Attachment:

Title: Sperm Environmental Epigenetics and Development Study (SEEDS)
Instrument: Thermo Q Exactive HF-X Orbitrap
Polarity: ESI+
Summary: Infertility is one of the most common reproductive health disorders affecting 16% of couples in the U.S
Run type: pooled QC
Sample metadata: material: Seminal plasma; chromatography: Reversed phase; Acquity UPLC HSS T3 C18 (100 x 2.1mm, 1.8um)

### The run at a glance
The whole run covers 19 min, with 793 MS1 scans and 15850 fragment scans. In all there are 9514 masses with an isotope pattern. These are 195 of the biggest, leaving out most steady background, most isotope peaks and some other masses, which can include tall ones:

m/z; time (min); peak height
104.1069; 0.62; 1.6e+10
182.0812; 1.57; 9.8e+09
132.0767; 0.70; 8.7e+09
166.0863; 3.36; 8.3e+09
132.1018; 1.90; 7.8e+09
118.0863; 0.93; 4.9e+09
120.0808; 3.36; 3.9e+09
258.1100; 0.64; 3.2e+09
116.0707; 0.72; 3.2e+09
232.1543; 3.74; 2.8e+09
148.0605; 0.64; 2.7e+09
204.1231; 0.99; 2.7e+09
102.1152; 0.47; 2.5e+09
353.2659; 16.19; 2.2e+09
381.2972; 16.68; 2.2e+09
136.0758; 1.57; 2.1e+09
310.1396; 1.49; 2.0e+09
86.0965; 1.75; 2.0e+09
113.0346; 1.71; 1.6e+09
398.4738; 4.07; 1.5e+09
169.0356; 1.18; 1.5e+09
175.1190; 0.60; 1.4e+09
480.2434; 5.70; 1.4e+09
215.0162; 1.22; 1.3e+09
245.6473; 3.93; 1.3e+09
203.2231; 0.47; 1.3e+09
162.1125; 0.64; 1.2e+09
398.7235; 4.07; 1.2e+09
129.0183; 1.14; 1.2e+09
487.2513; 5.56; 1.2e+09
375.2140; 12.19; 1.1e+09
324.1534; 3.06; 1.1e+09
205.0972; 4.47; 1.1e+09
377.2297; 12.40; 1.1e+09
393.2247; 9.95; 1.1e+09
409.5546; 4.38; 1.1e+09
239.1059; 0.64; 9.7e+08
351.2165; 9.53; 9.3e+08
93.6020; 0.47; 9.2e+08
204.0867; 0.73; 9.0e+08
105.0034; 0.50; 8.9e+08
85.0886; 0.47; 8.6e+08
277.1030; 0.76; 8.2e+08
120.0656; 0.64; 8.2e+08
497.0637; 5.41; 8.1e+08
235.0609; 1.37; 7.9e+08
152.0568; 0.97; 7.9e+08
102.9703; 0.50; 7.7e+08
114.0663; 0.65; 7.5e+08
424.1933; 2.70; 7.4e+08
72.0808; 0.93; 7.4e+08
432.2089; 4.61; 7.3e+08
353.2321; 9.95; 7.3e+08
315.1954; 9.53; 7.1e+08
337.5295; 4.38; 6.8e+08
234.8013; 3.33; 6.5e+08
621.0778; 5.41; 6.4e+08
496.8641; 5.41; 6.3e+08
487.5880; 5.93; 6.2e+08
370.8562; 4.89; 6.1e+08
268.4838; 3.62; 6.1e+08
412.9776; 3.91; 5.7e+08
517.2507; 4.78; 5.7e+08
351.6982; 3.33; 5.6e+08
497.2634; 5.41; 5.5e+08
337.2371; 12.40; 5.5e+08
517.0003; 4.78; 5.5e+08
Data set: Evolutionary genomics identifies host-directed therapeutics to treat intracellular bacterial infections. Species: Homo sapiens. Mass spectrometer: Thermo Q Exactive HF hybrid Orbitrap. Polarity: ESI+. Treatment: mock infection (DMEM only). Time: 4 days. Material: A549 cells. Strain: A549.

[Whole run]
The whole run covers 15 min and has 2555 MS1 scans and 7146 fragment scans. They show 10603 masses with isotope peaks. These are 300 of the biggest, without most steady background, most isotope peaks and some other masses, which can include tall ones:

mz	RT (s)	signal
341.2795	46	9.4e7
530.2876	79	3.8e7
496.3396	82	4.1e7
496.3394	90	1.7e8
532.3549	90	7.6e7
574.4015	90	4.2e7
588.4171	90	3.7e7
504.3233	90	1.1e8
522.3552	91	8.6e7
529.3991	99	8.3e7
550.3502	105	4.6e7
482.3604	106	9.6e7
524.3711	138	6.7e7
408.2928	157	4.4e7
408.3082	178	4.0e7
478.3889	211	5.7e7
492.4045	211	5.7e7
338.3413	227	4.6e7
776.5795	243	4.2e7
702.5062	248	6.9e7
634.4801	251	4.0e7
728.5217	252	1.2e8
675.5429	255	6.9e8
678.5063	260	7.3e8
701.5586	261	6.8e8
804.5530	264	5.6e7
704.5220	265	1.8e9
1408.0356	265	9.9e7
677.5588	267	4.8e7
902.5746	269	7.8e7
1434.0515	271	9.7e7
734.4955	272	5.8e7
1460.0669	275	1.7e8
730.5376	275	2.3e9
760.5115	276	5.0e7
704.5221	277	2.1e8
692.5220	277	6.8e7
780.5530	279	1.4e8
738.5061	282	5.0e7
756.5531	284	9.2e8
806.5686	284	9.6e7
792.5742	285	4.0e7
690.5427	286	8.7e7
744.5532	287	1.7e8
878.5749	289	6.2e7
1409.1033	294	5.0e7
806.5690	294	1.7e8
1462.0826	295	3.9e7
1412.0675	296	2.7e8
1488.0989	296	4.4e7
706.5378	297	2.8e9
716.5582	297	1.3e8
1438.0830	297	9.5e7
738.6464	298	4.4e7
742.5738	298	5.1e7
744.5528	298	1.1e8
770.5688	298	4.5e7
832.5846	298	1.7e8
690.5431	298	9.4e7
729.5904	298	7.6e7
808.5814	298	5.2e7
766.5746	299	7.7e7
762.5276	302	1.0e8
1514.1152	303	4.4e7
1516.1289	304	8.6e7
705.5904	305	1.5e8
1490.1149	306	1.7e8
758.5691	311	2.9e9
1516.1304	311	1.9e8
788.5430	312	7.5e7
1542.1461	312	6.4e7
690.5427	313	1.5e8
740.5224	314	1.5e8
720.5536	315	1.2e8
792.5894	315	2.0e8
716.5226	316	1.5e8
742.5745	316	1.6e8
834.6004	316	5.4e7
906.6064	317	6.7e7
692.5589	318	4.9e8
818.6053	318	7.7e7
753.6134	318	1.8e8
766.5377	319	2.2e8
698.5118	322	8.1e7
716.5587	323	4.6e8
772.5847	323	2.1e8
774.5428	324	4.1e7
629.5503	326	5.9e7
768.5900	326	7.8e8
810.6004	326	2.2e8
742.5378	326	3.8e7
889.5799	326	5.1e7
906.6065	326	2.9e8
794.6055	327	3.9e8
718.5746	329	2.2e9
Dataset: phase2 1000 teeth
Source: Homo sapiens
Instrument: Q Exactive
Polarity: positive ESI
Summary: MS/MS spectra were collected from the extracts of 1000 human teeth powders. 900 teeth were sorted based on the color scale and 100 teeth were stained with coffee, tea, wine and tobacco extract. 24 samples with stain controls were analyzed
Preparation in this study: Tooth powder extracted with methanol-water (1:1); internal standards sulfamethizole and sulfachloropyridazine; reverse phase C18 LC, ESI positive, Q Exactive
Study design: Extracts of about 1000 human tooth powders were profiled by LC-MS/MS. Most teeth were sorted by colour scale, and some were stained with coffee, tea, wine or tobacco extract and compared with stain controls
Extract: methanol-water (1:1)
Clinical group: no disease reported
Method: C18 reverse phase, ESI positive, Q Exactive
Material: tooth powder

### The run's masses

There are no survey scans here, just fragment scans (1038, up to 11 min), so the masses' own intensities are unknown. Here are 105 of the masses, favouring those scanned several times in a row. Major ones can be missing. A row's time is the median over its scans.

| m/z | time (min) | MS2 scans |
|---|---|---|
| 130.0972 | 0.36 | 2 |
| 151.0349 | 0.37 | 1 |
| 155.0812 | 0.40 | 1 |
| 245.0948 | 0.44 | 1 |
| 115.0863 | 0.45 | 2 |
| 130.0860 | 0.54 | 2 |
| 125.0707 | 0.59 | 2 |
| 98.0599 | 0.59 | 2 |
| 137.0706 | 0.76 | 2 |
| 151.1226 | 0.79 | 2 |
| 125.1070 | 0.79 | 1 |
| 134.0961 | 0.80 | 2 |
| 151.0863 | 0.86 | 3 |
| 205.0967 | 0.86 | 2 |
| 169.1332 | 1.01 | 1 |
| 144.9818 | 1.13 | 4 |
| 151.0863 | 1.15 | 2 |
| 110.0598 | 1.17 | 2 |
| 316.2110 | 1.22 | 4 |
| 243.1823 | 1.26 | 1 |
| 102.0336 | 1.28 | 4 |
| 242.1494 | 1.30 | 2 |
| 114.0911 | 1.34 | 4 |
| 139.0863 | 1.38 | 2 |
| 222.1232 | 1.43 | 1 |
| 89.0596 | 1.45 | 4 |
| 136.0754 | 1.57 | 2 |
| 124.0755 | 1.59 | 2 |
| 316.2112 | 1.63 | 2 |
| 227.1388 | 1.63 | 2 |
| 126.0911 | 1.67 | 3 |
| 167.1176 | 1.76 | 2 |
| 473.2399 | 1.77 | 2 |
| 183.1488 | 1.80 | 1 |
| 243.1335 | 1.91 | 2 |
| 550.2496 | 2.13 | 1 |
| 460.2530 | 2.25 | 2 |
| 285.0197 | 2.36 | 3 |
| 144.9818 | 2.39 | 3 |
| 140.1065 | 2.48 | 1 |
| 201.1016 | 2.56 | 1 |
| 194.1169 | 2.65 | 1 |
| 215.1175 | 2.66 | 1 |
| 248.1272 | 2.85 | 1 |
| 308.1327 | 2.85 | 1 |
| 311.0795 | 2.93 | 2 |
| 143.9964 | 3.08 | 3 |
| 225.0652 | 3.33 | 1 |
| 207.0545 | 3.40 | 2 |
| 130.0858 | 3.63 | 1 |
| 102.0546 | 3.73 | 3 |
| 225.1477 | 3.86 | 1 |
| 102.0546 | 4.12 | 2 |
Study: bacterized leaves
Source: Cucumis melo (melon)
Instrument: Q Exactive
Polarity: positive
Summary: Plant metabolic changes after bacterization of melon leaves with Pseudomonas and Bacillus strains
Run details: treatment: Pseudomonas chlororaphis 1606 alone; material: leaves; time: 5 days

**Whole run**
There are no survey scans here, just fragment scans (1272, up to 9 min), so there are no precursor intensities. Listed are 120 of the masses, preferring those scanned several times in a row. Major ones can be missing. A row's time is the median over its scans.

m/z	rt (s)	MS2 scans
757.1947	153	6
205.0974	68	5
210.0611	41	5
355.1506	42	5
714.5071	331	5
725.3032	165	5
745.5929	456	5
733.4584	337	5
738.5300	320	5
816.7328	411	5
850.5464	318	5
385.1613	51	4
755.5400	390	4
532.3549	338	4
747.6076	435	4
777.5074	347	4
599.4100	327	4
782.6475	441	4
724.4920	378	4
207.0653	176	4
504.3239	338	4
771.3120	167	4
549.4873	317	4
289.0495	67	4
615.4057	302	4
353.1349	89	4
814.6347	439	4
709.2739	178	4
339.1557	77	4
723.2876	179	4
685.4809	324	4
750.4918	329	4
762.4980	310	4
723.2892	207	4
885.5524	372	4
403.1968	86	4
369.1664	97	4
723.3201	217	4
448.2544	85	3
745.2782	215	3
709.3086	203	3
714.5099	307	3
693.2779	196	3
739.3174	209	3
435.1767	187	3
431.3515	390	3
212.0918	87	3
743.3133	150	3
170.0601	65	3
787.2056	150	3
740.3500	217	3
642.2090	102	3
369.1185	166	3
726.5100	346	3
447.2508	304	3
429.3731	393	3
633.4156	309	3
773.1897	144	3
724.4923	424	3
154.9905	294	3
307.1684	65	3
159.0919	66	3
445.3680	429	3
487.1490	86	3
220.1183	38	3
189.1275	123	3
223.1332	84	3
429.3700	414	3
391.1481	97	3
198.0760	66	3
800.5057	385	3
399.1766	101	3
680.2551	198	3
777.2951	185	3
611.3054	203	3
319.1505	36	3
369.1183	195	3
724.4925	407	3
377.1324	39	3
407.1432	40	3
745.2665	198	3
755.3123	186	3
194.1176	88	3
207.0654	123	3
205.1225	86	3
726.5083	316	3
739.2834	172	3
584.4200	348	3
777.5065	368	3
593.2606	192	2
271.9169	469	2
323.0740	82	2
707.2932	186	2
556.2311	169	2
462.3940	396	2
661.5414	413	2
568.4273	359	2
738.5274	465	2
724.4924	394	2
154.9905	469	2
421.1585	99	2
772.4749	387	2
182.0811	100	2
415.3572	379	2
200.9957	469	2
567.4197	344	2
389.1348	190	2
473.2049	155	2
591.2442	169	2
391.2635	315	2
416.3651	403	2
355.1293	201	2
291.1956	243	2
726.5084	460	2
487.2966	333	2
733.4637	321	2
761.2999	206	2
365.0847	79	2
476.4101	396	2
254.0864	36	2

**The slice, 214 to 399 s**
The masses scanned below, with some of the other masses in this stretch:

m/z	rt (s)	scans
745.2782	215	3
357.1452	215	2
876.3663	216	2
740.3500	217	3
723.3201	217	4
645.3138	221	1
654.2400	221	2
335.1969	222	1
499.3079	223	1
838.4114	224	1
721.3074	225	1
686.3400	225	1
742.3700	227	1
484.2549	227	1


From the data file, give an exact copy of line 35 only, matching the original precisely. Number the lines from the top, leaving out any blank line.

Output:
203.2231; 0.47; 1.3e+09